Amendment to accelerated possession proceedings

Part 55 of the Civil Procedure Rules has been amended. The changes will come into force on 6 April 2020.

The Civil Procedure Rules govern all actions in the Civil Courts. Part 55 of these Rules deal with possession cases including those for residential tenancies. The Rules are regularly reviewed and updated with the most recent update including an amendment to the accelerated possession process.

Accelerated possession proceedings are a means by which landlords can recover their properties on a fast track basis. Whether the process is quicker than the standard possession proceedings is a post for another day. However, the accelerated process is popular amongst landlords and agents because it is a paper-based application without a hearing.

The amendment means that any tenancy which first started prior to 27 February 1997 can no longer have possession recovered via the accelerated procedure. Essentially this change acts to remove assured shortholds tenancies that started between the coming into force of the Housing Act 1988 and the coming into force of the Housing Act 1996. These tenancies would only have been assured shorthold tenancies if the landlord had served a section 20 notice on the tenant prior to the start of the tenancy otherwise they would have defaulted to fully assured tenancies, as did all 1988 Act tenancies prior to the coming into force of the Housing Act 1996.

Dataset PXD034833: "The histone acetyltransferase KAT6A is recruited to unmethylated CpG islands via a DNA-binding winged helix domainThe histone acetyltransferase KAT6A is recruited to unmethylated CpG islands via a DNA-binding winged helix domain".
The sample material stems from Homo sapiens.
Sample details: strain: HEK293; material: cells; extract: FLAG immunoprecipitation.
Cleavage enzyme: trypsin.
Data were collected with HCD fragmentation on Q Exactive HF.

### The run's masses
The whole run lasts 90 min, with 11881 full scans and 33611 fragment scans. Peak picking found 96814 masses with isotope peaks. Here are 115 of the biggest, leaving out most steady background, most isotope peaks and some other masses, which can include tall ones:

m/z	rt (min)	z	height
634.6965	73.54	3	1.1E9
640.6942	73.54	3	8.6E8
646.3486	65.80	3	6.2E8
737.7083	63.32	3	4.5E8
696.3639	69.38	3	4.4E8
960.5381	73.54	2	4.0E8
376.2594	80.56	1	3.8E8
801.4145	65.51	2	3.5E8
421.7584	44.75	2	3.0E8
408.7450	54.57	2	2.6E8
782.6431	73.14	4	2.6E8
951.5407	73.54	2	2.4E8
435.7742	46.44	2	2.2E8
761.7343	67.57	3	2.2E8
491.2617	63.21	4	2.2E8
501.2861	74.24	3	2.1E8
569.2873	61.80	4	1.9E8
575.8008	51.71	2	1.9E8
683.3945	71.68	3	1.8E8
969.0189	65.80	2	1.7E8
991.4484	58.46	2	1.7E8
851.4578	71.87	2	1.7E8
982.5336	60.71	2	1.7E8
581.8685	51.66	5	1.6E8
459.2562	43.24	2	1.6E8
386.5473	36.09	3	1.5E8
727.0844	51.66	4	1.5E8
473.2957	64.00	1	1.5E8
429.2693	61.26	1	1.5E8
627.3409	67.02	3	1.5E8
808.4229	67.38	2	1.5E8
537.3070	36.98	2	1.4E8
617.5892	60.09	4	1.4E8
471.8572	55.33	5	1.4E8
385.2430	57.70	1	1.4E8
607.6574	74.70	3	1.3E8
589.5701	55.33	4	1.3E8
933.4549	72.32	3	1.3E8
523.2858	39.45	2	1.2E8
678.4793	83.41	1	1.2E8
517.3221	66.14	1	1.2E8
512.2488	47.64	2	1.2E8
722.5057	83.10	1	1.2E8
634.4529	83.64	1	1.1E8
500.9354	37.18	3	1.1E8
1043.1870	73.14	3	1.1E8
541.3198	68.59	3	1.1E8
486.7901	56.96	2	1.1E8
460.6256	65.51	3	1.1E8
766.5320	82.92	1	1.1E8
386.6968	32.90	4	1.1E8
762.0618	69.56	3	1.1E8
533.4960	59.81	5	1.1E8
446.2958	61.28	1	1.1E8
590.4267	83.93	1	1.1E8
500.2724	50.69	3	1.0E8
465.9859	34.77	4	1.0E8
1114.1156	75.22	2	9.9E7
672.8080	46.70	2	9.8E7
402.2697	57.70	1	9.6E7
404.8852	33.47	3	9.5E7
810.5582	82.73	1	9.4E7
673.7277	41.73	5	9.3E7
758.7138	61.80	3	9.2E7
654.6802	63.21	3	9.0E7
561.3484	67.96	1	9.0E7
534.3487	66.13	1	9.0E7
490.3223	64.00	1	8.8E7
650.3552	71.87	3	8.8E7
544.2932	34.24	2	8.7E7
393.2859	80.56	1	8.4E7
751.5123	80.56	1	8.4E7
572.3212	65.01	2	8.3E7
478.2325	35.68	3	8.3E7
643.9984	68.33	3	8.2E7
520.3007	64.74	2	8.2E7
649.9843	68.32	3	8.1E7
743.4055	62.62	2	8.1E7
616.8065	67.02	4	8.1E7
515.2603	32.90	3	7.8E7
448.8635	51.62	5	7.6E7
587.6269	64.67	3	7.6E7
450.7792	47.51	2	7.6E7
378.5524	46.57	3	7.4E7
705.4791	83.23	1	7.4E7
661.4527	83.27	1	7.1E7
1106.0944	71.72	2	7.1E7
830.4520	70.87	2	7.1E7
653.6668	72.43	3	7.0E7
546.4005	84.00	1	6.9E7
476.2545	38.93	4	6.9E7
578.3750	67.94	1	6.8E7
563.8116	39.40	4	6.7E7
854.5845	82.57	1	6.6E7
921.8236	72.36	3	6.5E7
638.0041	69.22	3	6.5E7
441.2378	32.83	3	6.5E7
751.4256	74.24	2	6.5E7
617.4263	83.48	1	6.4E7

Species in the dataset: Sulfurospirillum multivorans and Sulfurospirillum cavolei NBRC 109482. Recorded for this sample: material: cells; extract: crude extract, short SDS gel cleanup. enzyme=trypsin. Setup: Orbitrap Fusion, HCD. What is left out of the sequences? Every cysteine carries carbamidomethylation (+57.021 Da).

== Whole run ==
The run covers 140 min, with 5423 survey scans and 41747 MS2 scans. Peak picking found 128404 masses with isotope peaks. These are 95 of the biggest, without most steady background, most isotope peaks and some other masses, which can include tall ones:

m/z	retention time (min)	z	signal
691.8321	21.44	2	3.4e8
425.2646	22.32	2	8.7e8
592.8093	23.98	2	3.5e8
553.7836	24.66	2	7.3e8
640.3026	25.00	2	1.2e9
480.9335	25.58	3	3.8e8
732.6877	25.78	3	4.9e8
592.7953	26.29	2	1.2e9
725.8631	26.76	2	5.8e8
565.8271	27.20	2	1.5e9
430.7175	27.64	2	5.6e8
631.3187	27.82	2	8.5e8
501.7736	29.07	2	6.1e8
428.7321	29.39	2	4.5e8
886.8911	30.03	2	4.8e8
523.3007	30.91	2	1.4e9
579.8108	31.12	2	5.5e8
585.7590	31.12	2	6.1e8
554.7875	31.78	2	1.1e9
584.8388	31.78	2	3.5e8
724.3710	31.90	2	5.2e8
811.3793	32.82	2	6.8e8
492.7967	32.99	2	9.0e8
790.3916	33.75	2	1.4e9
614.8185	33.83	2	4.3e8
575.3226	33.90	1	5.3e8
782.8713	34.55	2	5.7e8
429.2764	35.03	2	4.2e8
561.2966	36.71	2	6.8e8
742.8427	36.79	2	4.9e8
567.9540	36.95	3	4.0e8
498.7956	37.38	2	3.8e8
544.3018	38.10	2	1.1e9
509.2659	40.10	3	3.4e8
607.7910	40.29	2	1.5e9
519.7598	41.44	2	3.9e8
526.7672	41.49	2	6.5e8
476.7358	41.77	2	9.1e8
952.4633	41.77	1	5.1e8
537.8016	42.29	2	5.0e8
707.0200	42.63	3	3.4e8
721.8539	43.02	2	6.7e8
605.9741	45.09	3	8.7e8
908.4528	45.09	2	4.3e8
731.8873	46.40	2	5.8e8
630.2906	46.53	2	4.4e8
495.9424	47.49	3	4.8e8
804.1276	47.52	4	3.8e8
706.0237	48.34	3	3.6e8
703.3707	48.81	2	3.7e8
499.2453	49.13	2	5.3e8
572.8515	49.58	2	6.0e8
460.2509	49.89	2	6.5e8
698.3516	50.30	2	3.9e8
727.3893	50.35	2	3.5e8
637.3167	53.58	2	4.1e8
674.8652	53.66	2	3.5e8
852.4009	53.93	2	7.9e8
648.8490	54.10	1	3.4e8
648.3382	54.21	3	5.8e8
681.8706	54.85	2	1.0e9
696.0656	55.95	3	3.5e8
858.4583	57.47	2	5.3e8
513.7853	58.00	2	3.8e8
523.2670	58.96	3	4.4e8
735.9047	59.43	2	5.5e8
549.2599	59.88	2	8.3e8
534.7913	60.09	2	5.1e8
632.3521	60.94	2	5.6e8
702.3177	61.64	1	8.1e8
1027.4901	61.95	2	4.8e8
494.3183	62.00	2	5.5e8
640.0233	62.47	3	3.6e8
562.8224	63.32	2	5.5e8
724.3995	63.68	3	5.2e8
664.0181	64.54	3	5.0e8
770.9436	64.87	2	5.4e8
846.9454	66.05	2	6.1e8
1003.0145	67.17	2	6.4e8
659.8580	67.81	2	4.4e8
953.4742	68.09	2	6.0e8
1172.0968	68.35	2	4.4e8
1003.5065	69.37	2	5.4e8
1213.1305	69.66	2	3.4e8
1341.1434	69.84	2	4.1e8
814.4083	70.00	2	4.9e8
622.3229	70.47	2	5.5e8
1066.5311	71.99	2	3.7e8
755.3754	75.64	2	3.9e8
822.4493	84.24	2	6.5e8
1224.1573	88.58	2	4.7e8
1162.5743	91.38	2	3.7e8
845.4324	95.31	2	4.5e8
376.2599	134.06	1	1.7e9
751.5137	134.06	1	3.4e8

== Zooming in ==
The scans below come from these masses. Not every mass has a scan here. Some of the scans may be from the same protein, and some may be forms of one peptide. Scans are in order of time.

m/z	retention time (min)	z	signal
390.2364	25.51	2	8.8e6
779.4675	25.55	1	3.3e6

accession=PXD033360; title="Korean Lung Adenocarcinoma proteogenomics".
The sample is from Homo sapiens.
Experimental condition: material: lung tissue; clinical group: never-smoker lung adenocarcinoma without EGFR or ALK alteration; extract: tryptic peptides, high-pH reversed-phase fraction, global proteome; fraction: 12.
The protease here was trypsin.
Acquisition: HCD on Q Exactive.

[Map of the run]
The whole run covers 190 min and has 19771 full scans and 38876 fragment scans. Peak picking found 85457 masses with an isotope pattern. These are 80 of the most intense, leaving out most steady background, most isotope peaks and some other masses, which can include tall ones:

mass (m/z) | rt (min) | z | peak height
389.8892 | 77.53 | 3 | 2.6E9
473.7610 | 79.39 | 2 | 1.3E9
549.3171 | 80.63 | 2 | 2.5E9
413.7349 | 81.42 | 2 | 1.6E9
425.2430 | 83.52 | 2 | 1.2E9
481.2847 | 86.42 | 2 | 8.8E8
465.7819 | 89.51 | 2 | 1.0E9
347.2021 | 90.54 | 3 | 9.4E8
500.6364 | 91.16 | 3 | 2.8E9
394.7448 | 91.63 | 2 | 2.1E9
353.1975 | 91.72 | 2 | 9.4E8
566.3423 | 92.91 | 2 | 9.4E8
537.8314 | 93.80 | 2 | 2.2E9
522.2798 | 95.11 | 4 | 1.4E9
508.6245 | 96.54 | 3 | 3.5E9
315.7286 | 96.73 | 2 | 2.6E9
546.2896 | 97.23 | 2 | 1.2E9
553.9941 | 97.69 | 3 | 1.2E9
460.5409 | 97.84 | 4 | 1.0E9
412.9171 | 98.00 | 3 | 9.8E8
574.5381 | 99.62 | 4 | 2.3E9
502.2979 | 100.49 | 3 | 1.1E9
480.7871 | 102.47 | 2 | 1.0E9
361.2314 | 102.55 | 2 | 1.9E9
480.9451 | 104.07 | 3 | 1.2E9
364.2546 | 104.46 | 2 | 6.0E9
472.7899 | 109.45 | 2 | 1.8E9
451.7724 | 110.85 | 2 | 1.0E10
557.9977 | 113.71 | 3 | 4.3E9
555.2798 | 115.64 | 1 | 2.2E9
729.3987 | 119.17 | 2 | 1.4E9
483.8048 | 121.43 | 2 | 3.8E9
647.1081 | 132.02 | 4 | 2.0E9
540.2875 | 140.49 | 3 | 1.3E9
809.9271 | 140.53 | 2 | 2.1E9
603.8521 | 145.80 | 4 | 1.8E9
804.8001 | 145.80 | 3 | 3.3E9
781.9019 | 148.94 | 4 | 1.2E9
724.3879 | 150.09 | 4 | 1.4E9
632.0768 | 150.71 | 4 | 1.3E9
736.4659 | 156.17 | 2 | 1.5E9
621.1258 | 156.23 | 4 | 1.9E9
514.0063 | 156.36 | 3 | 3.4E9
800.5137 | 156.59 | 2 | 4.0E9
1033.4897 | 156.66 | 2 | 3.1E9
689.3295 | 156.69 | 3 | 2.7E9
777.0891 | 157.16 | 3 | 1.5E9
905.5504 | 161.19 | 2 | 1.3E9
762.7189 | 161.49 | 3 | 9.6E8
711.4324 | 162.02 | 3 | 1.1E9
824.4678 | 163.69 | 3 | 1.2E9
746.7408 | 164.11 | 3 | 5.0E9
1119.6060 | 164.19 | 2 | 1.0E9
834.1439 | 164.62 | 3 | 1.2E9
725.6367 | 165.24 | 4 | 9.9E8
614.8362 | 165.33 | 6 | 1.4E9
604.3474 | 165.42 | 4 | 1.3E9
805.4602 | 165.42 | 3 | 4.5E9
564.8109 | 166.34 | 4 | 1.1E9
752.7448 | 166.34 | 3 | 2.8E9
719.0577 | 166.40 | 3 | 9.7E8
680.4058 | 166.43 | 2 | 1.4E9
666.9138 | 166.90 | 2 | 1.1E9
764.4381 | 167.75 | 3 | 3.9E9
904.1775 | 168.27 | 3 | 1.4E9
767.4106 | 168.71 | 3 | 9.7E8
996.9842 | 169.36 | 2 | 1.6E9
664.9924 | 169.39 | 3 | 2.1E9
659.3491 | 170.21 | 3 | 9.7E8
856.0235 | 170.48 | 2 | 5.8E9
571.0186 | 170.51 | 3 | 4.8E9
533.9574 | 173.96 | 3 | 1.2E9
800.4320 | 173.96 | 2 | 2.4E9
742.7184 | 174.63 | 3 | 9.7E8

The rules have also been tightened so that you can now only use the accelerated process if you are in possession of written tenancy agreements for the entire tenancy and its predecessors. The only exception to this is where you have a written tenancy agreement and the tenancy has then been continued as a statutory periodic tenancy.

While these changes won’t affect many tenancies and so the impact will be limited it seems that the objective is to simplify the accelerated process (for the courts service more than for users!) by removing from the process tenancies which require more paperwork or more detailed consideration.

 

Disclaimer

The contents of this blog post is not legal advice and is provided for general information purposes only. If legal advice is needed readers should contact a solicitor. No responsibility for any information contained within this post is accepted and PainSmith solicitors accepts no liability in respect of the contents or for action taken based on this post.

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